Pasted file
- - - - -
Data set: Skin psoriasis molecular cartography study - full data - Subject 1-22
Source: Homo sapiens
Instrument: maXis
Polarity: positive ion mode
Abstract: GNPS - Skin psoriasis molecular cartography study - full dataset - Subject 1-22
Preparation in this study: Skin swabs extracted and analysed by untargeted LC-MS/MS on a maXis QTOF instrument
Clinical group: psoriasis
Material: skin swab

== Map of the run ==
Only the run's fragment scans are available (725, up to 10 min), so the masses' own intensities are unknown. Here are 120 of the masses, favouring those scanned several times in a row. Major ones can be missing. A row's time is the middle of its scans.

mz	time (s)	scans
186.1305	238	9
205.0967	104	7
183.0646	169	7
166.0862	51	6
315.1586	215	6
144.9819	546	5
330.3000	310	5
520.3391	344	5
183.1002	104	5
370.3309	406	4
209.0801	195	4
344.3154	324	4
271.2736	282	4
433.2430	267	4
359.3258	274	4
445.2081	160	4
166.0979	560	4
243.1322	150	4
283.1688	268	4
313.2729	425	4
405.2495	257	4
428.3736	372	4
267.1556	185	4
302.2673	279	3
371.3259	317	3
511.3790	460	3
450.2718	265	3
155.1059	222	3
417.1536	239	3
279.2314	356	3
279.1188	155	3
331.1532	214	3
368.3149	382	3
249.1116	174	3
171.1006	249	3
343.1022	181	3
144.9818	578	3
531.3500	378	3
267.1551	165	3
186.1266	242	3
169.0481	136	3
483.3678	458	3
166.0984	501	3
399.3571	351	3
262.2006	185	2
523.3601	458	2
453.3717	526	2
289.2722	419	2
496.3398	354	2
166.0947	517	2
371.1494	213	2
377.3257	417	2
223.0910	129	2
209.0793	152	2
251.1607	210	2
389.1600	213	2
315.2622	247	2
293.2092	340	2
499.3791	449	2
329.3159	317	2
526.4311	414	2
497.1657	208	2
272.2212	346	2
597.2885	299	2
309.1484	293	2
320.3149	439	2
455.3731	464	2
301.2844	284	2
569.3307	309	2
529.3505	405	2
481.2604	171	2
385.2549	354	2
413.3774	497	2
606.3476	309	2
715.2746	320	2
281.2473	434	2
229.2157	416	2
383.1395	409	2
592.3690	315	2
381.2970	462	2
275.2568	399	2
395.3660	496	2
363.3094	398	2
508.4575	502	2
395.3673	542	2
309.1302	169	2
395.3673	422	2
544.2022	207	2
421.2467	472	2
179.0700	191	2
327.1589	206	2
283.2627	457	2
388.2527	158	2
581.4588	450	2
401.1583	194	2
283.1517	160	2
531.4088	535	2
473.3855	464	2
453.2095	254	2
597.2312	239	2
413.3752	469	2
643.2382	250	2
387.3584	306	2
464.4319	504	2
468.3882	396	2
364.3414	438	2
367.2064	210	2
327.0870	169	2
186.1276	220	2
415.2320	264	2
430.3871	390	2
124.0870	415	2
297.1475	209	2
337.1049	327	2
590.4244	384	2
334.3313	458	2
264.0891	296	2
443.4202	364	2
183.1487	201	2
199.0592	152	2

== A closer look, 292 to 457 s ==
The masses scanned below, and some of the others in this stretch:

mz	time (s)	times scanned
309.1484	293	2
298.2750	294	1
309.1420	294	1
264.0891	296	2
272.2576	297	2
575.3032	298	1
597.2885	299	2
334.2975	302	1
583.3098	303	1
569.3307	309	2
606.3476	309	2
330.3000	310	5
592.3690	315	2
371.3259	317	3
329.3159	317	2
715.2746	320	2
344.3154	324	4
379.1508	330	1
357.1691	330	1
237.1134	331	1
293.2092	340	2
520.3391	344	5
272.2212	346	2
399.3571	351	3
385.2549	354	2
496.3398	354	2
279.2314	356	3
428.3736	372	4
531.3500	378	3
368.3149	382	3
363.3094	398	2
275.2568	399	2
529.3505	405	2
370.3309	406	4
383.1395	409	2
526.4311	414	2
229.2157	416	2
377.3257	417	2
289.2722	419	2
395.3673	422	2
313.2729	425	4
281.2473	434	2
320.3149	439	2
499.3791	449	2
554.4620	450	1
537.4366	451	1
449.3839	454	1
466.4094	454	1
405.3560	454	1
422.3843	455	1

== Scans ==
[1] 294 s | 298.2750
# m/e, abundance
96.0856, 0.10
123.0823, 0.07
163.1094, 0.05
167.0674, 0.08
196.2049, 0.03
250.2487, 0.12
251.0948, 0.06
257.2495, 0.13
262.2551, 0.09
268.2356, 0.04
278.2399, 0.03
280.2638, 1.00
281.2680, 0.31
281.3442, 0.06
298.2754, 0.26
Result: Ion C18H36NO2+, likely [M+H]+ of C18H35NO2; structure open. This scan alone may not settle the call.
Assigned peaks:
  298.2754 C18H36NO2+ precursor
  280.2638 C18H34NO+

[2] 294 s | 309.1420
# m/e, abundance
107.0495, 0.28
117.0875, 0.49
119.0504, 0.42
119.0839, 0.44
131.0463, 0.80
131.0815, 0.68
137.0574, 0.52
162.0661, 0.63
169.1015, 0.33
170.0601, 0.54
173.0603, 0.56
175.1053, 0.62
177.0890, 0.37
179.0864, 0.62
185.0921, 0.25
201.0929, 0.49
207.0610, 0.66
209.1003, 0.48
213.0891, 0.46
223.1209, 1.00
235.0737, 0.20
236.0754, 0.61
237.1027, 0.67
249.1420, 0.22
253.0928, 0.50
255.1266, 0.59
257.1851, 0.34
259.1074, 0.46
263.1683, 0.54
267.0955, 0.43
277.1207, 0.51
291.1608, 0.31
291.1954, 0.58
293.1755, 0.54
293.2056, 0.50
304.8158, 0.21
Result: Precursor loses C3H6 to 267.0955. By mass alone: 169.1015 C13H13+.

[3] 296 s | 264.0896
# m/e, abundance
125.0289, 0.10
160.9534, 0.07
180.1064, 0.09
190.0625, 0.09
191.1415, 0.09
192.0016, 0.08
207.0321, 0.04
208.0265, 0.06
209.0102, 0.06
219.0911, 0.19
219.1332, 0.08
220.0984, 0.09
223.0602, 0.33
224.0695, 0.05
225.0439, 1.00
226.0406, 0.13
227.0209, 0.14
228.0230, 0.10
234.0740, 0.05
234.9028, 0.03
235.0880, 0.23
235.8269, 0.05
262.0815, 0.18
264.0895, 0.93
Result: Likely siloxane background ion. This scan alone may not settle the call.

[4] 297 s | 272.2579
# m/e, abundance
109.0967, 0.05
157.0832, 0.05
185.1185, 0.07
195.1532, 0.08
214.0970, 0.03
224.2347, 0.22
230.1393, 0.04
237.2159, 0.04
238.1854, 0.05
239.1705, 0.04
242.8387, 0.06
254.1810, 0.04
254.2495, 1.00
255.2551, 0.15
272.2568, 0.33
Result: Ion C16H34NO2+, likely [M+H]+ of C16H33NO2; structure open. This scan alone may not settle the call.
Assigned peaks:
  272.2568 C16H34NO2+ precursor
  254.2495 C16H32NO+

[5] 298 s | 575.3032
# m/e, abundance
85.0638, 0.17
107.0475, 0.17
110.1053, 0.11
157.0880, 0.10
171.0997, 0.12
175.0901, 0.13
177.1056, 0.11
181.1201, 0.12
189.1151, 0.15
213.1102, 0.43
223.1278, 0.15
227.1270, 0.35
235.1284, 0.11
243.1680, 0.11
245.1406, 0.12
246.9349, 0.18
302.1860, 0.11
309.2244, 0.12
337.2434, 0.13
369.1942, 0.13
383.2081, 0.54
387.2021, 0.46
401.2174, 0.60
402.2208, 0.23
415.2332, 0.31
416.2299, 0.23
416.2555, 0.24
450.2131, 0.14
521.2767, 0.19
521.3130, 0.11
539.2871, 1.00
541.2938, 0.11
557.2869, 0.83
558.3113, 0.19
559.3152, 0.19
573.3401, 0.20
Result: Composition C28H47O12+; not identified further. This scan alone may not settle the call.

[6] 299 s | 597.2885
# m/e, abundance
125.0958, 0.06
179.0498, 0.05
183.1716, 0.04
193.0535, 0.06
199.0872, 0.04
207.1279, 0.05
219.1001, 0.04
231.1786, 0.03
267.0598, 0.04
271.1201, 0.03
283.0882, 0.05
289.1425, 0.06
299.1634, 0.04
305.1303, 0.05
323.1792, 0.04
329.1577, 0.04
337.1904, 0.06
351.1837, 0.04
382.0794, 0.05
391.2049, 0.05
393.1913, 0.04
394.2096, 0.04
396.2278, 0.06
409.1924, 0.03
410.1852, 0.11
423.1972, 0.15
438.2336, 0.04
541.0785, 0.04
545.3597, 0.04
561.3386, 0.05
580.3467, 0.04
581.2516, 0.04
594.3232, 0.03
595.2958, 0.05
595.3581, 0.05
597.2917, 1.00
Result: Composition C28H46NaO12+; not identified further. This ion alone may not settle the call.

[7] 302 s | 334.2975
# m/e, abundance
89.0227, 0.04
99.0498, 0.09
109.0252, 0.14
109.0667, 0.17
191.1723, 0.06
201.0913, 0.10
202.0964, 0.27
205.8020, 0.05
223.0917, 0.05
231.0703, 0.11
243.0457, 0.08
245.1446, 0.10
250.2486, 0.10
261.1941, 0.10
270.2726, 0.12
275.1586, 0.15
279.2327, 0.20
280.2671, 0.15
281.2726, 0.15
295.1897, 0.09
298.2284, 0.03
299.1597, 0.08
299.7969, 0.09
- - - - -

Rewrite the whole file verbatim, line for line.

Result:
Data set: Skin psoriasis molecular cartography study - full data - Subject 1-22
Source: Homo sapiens
Instrument: maXis
Polarity: positive ion mode
Abstract: GNPS - Skin psoriasis molecular cartography study - full dataset - Subject 1-22
Preparation in this study: Skin swabs extracted and analysed by untargeted LC-MS/MS on a maXis QTOF instrument
Clinical group: psoriasis
Material: skin swab

== Map of the run ==
Only the run's fragment scans are available (725, up to 10 min), so the masses' own intensities are unknown. Here are 120 of the masses, favouring those scanned several times in a row. Major ones can be missing. A row's time is the middle of its scans.

mz	time (s)	scans
186.1305	238	9
205.0967	104	7
183.0646	169	7
166.0862	51	6
315.1586	215	6
144.9819	546	5
330.3000	310	5
520.3391	344	5
183.1002	104	5
370.3309	406	4
209.0801	195	4
344.3154	324	4
271.2736	282	4
433.2430	267	4
359.3258	274	4
445.2081	160	4
166.0979	560	4
243.1322	150	4
283.1688	268	4
313.2729	425	4
405.2495	257	4
428.3736	372	4
267.1556	185	4
302.2673	279	3
371.3259	317	3
511.3790	460	3
450.2718	265	3
155.1059	222	3
417.1536	239	3
279.2314	356	3
279.1188	155	3
331.1532	214	3
368.3149	382	3
249.1116	174	3
171.1006	249	3
343.1022	181	3
144.9818	578	3
531.3500	378	3
267.1551	165	3
186.1266	242	3
169.0481	136	3
483.3678	458	3
166.0984	501	3
399.3571	351	3
262.2006	185	2
523.3601	458	2
453.3717	526	2
289.2722	419	2
496.3398	354	2
166.0947	517	2
371.1494	213	2
377.3257	417	2
223.0910	129	2
209.0793	152	2
251.1607	210	2
389.1600	213	2
315.2622	247	2
293.2092	340	2
499.3791	449	2
329.3159	317	2
526.4311	414	2
497.1657	208	2
272.2212	346	2
597.2885	299	2
309.1484	293	2
320.3149	439	2
455.3731	464	2
301.2844	284	2
569.3307	309	2
529.3505	405	2
481.2604	171	2
385.2549	354	2
413.3774	497	2
606.3476	309	2
715.2746	320	2
281.2473	434	2
229.2157	416	2
383.1395	409	2
592.3690	315	2
381.2970	462	2
275.2568	399	2
395.3660	496	2
363.3094	398	2
508.4575	502	2
395.3673	542	2
309.1302	169	2
395.3673	422	2
544.2022	207	2
421.2467	472	2
179.0700	191	2
327.1589	206	2
283.2627	457	2
388.2527	158	2
581.4588	450	2
401.1583	194	2
283.1517	160	2
531.4088	535	2
473.3855	464	2
453.2095	254	2
597.2312	239	2
413.3752	469	2
643.2382	250	2
387.3584	306	2
464.4319	504	2
468.3882	396	2
364.3414	438	2
367.2064	210	2
327.0870	169	2
186.1276	220	2
415.2320	264	2
430.3871	390	2
124.0870	415	2
297.1475	209	2
337.1049	327	2
590.4244	384	2
334.3313	458	2
264.0891	296	2
443.4202	364	2
183.1487	201	2
199.0592	152	2

== A closer look, 292 to 457 s ==
The masses scanned below, and some of the others in this stretch:

mz	time (s)	times scanned
309.1484	293	2
298.2750	294	1
309.1420	294	1
264.0891	296	2
272.2576	297	2
575.3032	298	1
597.2885	299	2
334.2975	302	1
583.3098	303	1
569.3307	309	2
606.3476	309	2
330.3000	310	5
592.3690	315	2
371.3259	317	3
329.3159	317	2
715.2746	320	2
344.3154	324	4
379.1508	330	1
357.1691	330	1
237.1134	331	1
293.2092	340	2
520.3391	344	5
272.2212	346	2
399.3571	351	3
385.2549	354	2
496.3398	354	2
279.2314	356	3
428.3736	372	4
531.3500	378	3
368.3149	382	3
363.3094	398	2
275.2568	399	2
529.3505	405	2
370.3309	406	4
383.1395	409	2
526.4311	414	2
229.2157	416	2
377.3257	417	2
289.2722	419	2
395.3673	422	2
313.2729	425	4
281.2473	434	2
320.3149	439	2
499.3791	449	2
554.4620	450	1
537.4366	451	1
449.3839	454	1
466.4094	454	1
405.3560	454	1
422.3843	455	1

== Scans ==
[1] 294 s | 298.2750
# m/e, abundance
96.0856, 0.10
123.0823, 0.07
163.1094, 0.05
167.0674, 0.08
196.2049, 0.03
250.2487, 0.12
251.0948, 0.06
257.2495, 0.13
262.2551, 0.09
268.2356, 0.04
278.2399, 0.03
280.2638, 1.00
281.2680, 0.31
281.3442, 0.06
298.2754, 0.26
Result: Ion C18H36NO2+, likely [M+H]+ of C18H35NO2; structure open. This scan alone may not settle the call.
Assigned peaks:
  298.2754 C18H36NO2+ precursor
  280.2638 C18H34NO+

[2] 294 s | 309.1420
# m/e, abundance
107.0495, 0.28
117.0875, 0.49
119.0504, 0.42
119.0839, 0.44
131.0463, 0.80
131.0815, 0.68
137.0574, 0.52
162.0661, 0.63
169.1015, 0.33
170.0601, 0.54
173.0603, 0.56
175.1053, 0.62
177.0890, 0.37
179.0864, 0.62
185.0921, 0.25
201.0929, 0.49
207.0610, 0.66
209.1003, 0.48
213.0891, 0.46
223.1209, 1.00
235.0737, 0.20
236.0754, 0.61
237.1027, 0.67
249.1420, 0.22
253.0928, 0.50
255.1266, 0.59
257.1851, 0.34
259.1074, 0.46
263.1683, 0.54
267.0955, 0.43
277.1207, 0.51
291.1608, 0.31
291.1954, 0.58
293.1755, 0.54
293.2056, 0.50
304.8158, 0.21
Result: Precursor loses C3H6 to 267.0955. By mass alone: 169.1015 C13H13+.

[3] 296 s | 264.0896
# m/e, abundance
125.0289, 0.10
160.9534, 0.07
180.1064, 0.09
190.0625, 0.09
191.1415, 0.09
192.0016, 0.08
207.0321, 0.04
208.0265, 0.06
209.0102, 0.06
219.0911, 0.19
219.1332, 0.08
220.0984, 0.09
223.0602, 0.33
224.0695, 0.05
225.0439, 1.00
226.0406, 0.13
227.0209, 0.14
228.0230, 0.10
234.0740, 0.05
234.9028, 0.03
235.0880, 0.23
235.8269, 0.05
262.0815, 0.18
264.0895, 0.93
Result: Likely siloxane background ion. This scan alone may not settle the call.

[4] 297 s | 272.2579
# m/e, abundance
109.0967, 0.05
157.0832, 0.05
185.1185, 0.07
195.1532, 0.08
214.0970, 0.03
224.2347, 0.22
230.1393, 0.04
237.2159, 0.04
238.1854, 0.05
239.1705, 0.04
242.8387, 0.06
254.1810, 0.04
254.2495, 1.00
255.2551, 0.15
272.2568, 0.33
Result: Ion C16H34NO2+, likely [M+H]+ of C16H33NO2; structure open. This scan alone may not settle the call.
Assigned peaks:
  272.2568 C16H34NO2+ precursor
  254.2495 C16H32NO+

[5] 298 s | 575.3032
# m/e, abundance
85.0638, 0.17
107.0475, 0.17
110.1053, 0.11
157.0880, 0.10
171.0997, 0.12
175.0901, 0.13
177.1056, 0.11
181.1201, 0.12
189.1151, 0.15
213.1102, 0.43
223.1278, 0.15
227.1270, 0.35
235.1284, 0.11
243.1680, 0.11
245.1406, 0.12
246.9349, 0.18
302.1860, 0.11
309.2244, 0.12
337.2434, 0.13
369.1942, 0.13
383.2081, 0.54
387.2021, 0.46
401.2174, 0.60
402.2208, 0.23
415.2332, 0.31
416.2299, 0.23
416.2555, 0.24
450.2131, 0.14
521.2767, 0.19
521.3130, 0.11
539.2871, 1.00
541.2938, 0.11
557.2869, 0.83
558.3113, 0.19
559.3152, 0.19
573.3401, 0.20
Result: Composition C28H47O12+; not identified further. This scan alone may not settle the call.

[6] 299 s | 597.2885
# m/e, abundance
125.0958, 0.06
179.0498, 0.05
183.1716, 0.04
193.0535, 0.06
199.0872, 0.04
207.1279, 0.05
219.1001, 0.04
231.1786, 0.03
267.0598, 0.04
271.1201, 0.03
283.0882, 0.05
289.1425, 0.06
299.1634, 0.04
305.1303, 0.05
323.1792, 0.04
329.1577, 0.04
337.1904, 0.06
351.1837, 0.04
382.0794, 0.05
391.2049, 0.05
393.1913, 0.04
394.2096, 0.04
396.2278, 0.06
409.1924, 0.03
410.1852, 0.11
423.1972, 0.15
438.2336, 0.04
541.0785, 0.04
545.3597, 0.04
561.3386, 0.05
580.3467, 0.04
581.2516, 0.04
594.3232, 0.03
595.2958, 0.05
595.3581, 0.05
597.2917, 1.00
Result: Composition C28H46NaO12+; not identified further. This ion alone may not settle the call.

[7] 302 s | 334.2975
# m/e, abundance
89.0227, 0.04
99.0498, 0.09
109.0252, 0.14
109.0667, 0.17
191.1723, 0.06
201.0913, 0.10
202.0964, 0.27
205.8020, 0.05
223.0917, 0.05
231.0703, 0.11
243.0457, 0.08
245.1446, 0.10
250.2486, 0.10
261.1941, 0.10
270.2726, 0.12
275.1586, 0.15
279.2327, 0.20
280.2671, 0.15
281.2726, 0.15
295.1897, 0.09
298.2284, 0.03
299.1597, 0.08
299.7969, 0.09